London's Metropolitan Police Service (Met) is reeling after its most senior officer, Sir Ian Blair, became the first commissioner since 1918 to quit the force.
Sir Ian Blair has faced months of mounting criticism
Sir Ian blamed his resignation on a lack of support from London Mayor Boris Johnson, triggering a dispute between the mayor's office and Home Secretary Jacqui Smith over whether he was forced to resign for political reasons.
His decision follows months of criticism of his business affairs, handling of key investigations and how he dealt with the explosive issue of race.
The Met has been engulfed by a race row which has seen the force's two most senior ethnic minority officers - Assistant Commissioner Tarique Ghaffur and Commander Ali Dizaei - suspended.
In 2003, reporter Mark Daly went undercover to expose racism amongst police recruits in Manchester for the programme The Secret Policeman.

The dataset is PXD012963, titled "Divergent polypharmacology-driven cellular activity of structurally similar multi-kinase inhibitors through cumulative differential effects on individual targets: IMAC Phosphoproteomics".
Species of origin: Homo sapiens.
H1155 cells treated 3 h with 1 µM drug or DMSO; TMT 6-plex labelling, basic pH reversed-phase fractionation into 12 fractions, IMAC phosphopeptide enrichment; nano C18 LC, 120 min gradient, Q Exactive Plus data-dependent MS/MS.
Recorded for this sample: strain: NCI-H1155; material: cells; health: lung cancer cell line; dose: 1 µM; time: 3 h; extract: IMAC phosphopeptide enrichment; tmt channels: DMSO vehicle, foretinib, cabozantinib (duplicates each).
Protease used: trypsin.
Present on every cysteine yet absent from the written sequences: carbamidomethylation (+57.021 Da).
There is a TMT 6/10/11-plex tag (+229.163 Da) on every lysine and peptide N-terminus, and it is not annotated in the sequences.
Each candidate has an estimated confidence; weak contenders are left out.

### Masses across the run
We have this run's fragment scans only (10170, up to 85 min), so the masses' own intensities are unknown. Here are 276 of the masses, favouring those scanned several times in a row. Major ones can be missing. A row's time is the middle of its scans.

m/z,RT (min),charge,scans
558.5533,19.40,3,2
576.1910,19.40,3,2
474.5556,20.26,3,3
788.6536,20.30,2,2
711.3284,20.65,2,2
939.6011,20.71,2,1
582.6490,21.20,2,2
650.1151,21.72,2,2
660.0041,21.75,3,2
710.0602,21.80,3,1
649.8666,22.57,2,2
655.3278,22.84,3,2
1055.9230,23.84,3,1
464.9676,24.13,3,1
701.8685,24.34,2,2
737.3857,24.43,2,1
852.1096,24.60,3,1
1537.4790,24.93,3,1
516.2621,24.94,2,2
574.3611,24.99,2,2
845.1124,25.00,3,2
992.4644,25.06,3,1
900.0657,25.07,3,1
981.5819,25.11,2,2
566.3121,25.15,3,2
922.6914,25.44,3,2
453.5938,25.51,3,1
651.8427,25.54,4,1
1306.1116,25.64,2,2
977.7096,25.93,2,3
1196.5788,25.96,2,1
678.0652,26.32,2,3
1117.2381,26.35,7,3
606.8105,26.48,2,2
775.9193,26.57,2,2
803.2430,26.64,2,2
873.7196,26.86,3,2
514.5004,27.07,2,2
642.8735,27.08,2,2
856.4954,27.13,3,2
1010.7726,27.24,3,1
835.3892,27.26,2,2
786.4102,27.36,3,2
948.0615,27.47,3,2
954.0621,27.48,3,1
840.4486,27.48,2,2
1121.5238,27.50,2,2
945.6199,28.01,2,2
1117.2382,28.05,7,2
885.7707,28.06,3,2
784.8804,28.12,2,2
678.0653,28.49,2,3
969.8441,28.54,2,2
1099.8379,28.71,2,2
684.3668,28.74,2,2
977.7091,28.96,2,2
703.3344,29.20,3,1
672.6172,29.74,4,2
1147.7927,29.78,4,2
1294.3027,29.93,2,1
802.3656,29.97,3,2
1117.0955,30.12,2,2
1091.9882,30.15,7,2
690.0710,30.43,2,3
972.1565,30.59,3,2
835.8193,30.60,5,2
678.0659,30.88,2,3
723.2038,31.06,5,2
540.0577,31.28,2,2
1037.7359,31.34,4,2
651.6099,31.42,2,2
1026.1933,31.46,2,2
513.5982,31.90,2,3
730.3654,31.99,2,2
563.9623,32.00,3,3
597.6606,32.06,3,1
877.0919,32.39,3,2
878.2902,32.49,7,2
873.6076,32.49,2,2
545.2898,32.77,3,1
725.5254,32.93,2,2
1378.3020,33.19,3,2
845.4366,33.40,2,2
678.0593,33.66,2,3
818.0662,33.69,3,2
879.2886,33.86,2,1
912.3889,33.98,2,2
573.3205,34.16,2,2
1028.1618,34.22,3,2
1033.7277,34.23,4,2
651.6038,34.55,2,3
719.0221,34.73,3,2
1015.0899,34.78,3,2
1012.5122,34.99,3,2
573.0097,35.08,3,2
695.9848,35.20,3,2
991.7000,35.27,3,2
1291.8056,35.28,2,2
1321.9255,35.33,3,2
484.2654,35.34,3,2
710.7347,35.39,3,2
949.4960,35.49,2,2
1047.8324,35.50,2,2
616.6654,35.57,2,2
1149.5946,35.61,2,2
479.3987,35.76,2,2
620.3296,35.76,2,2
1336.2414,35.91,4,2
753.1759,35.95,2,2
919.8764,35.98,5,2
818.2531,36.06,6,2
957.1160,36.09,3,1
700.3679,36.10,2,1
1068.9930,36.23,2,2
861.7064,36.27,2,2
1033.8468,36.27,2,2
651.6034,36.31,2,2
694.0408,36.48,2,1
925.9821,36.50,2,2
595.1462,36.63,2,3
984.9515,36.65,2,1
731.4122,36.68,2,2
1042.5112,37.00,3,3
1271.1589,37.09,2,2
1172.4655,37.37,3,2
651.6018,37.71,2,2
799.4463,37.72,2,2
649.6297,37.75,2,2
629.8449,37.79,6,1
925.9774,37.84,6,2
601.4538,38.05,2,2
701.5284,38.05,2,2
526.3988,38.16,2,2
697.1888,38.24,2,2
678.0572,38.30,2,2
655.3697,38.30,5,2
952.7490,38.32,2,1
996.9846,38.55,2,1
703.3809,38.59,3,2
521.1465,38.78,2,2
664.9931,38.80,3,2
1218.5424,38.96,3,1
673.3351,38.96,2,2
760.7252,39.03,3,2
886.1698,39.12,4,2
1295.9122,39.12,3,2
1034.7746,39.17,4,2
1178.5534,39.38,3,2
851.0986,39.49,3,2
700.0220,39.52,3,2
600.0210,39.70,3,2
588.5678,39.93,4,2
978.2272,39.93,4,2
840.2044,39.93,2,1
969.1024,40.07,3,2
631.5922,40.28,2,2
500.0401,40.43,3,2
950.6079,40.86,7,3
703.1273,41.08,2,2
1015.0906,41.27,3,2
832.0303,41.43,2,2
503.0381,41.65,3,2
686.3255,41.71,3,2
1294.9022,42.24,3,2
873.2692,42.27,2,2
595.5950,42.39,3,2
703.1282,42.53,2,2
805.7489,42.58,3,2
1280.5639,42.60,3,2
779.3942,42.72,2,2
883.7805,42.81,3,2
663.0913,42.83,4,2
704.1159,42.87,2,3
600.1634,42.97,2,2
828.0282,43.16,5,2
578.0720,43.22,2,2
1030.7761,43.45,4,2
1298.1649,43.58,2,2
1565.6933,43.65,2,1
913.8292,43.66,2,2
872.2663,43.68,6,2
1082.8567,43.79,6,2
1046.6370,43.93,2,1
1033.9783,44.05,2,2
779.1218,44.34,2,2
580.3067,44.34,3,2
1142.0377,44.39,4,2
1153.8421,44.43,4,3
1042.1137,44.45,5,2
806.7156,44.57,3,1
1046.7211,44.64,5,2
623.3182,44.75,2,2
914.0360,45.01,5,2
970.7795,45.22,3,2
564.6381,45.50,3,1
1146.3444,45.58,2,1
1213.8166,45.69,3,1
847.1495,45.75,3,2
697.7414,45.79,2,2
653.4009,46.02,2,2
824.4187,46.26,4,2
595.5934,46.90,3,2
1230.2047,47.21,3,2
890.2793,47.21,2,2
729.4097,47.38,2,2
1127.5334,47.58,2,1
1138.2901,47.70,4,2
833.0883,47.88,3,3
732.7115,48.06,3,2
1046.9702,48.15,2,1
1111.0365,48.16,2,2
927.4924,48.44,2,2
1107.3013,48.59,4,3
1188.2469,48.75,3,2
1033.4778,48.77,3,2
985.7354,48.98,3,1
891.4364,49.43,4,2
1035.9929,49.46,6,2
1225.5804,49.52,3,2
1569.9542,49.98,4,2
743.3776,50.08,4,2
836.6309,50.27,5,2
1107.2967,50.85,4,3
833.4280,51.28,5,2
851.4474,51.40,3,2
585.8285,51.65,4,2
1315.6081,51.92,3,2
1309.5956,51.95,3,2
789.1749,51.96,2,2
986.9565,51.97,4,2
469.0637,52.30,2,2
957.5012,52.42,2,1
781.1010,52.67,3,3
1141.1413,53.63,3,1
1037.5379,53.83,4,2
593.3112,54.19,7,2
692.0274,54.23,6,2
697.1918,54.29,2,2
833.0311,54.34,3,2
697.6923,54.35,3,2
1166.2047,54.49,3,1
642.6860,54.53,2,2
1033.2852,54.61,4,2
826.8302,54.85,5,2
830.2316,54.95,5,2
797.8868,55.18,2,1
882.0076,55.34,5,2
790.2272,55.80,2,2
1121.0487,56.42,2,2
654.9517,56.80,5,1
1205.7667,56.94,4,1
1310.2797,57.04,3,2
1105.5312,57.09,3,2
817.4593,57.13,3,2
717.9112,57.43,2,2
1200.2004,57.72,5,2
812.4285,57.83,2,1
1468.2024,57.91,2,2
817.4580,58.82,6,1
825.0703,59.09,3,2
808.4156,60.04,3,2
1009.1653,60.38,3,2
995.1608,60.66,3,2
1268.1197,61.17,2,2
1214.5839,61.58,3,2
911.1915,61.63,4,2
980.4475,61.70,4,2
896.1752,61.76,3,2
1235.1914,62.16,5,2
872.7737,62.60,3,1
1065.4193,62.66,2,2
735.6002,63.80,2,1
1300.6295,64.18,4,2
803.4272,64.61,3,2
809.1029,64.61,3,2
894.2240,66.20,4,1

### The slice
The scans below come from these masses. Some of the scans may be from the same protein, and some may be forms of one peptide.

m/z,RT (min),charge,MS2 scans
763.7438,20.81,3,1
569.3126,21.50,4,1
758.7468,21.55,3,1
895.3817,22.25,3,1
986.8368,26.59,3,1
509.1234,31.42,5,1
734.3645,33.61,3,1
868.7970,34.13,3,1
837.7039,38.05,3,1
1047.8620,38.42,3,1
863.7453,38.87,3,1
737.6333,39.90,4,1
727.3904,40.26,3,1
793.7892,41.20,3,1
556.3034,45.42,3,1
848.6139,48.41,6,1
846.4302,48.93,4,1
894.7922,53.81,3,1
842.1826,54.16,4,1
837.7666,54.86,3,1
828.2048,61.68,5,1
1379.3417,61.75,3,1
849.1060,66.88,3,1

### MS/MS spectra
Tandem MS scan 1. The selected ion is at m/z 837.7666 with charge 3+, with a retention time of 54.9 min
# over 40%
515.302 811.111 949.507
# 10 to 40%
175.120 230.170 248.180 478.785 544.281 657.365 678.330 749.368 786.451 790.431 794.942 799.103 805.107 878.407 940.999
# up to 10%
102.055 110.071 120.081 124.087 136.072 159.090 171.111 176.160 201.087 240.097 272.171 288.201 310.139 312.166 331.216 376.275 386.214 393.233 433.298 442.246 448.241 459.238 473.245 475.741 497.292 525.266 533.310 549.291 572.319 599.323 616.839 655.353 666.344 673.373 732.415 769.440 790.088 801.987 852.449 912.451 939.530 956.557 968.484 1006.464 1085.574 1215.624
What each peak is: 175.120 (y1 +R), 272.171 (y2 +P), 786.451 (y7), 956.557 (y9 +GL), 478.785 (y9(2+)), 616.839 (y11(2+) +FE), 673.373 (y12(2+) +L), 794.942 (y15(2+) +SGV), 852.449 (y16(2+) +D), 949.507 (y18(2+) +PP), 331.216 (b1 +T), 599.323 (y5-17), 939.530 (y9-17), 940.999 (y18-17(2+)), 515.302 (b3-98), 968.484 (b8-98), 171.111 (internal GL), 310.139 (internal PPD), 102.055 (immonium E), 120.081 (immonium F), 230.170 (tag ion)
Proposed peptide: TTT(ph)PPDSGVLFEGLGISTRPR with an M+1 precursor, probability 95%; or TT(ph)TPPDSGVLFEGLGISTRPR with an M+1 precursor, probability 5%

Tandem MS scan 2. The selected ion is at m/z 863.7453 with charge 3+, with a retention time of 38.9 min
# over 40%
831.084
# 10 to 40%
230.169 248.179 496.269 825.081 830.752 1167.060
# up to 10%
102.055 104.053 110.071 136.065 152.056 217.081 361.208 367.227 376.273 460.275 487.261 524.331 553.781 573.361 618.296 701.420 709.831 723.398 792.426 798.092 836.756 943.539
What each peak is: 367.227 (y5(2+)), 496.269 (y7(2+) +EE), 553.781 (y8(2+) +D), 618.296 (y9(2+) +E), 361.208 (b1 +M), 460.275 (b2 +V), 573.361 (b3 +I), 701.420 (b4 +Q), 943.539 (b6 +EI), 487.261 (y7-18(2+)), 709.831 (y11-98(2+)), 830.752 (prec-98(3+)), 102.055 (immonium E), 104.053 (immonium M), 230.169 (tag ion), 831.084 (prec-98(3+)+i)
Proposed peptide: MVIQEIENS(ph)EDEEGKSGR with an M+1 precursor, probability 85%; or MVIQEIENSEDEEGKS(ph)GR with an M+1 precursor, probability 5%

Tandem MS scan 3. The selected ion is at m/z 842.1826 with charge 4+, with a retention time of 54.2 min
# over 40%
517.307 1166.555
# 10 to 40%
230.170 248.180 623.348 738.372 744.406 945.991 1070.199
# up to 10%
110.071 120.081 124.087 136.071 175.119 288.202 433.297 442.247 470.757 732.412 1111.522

As a result of that film, the Commission for Racial Equality launched a formal inquiry into racism in our police forces and made 125 recommendations for change.
Five years on, in The Secret Policeman Returns, Daly is back to see if the promise to root out institutional racism has been kept, and asks what it is like to be a Black Minority Ethnic (BME) cop today.
He finds a bleak story of officers and staff who feel sidelined and victimised.
Daly also hears disturbing allegations that police officers who speak out over race feel victimised by their own forces.
And in a unique snapshot of opinion, a survey of members of the Black Police Association reveals some fascinating statistics.
The Secret Policeman Returns also looks into the heated race row at the top of the Met.
Panorama: The Secret Policeman Returns will be on BBC One at 8.30pm on 6 October.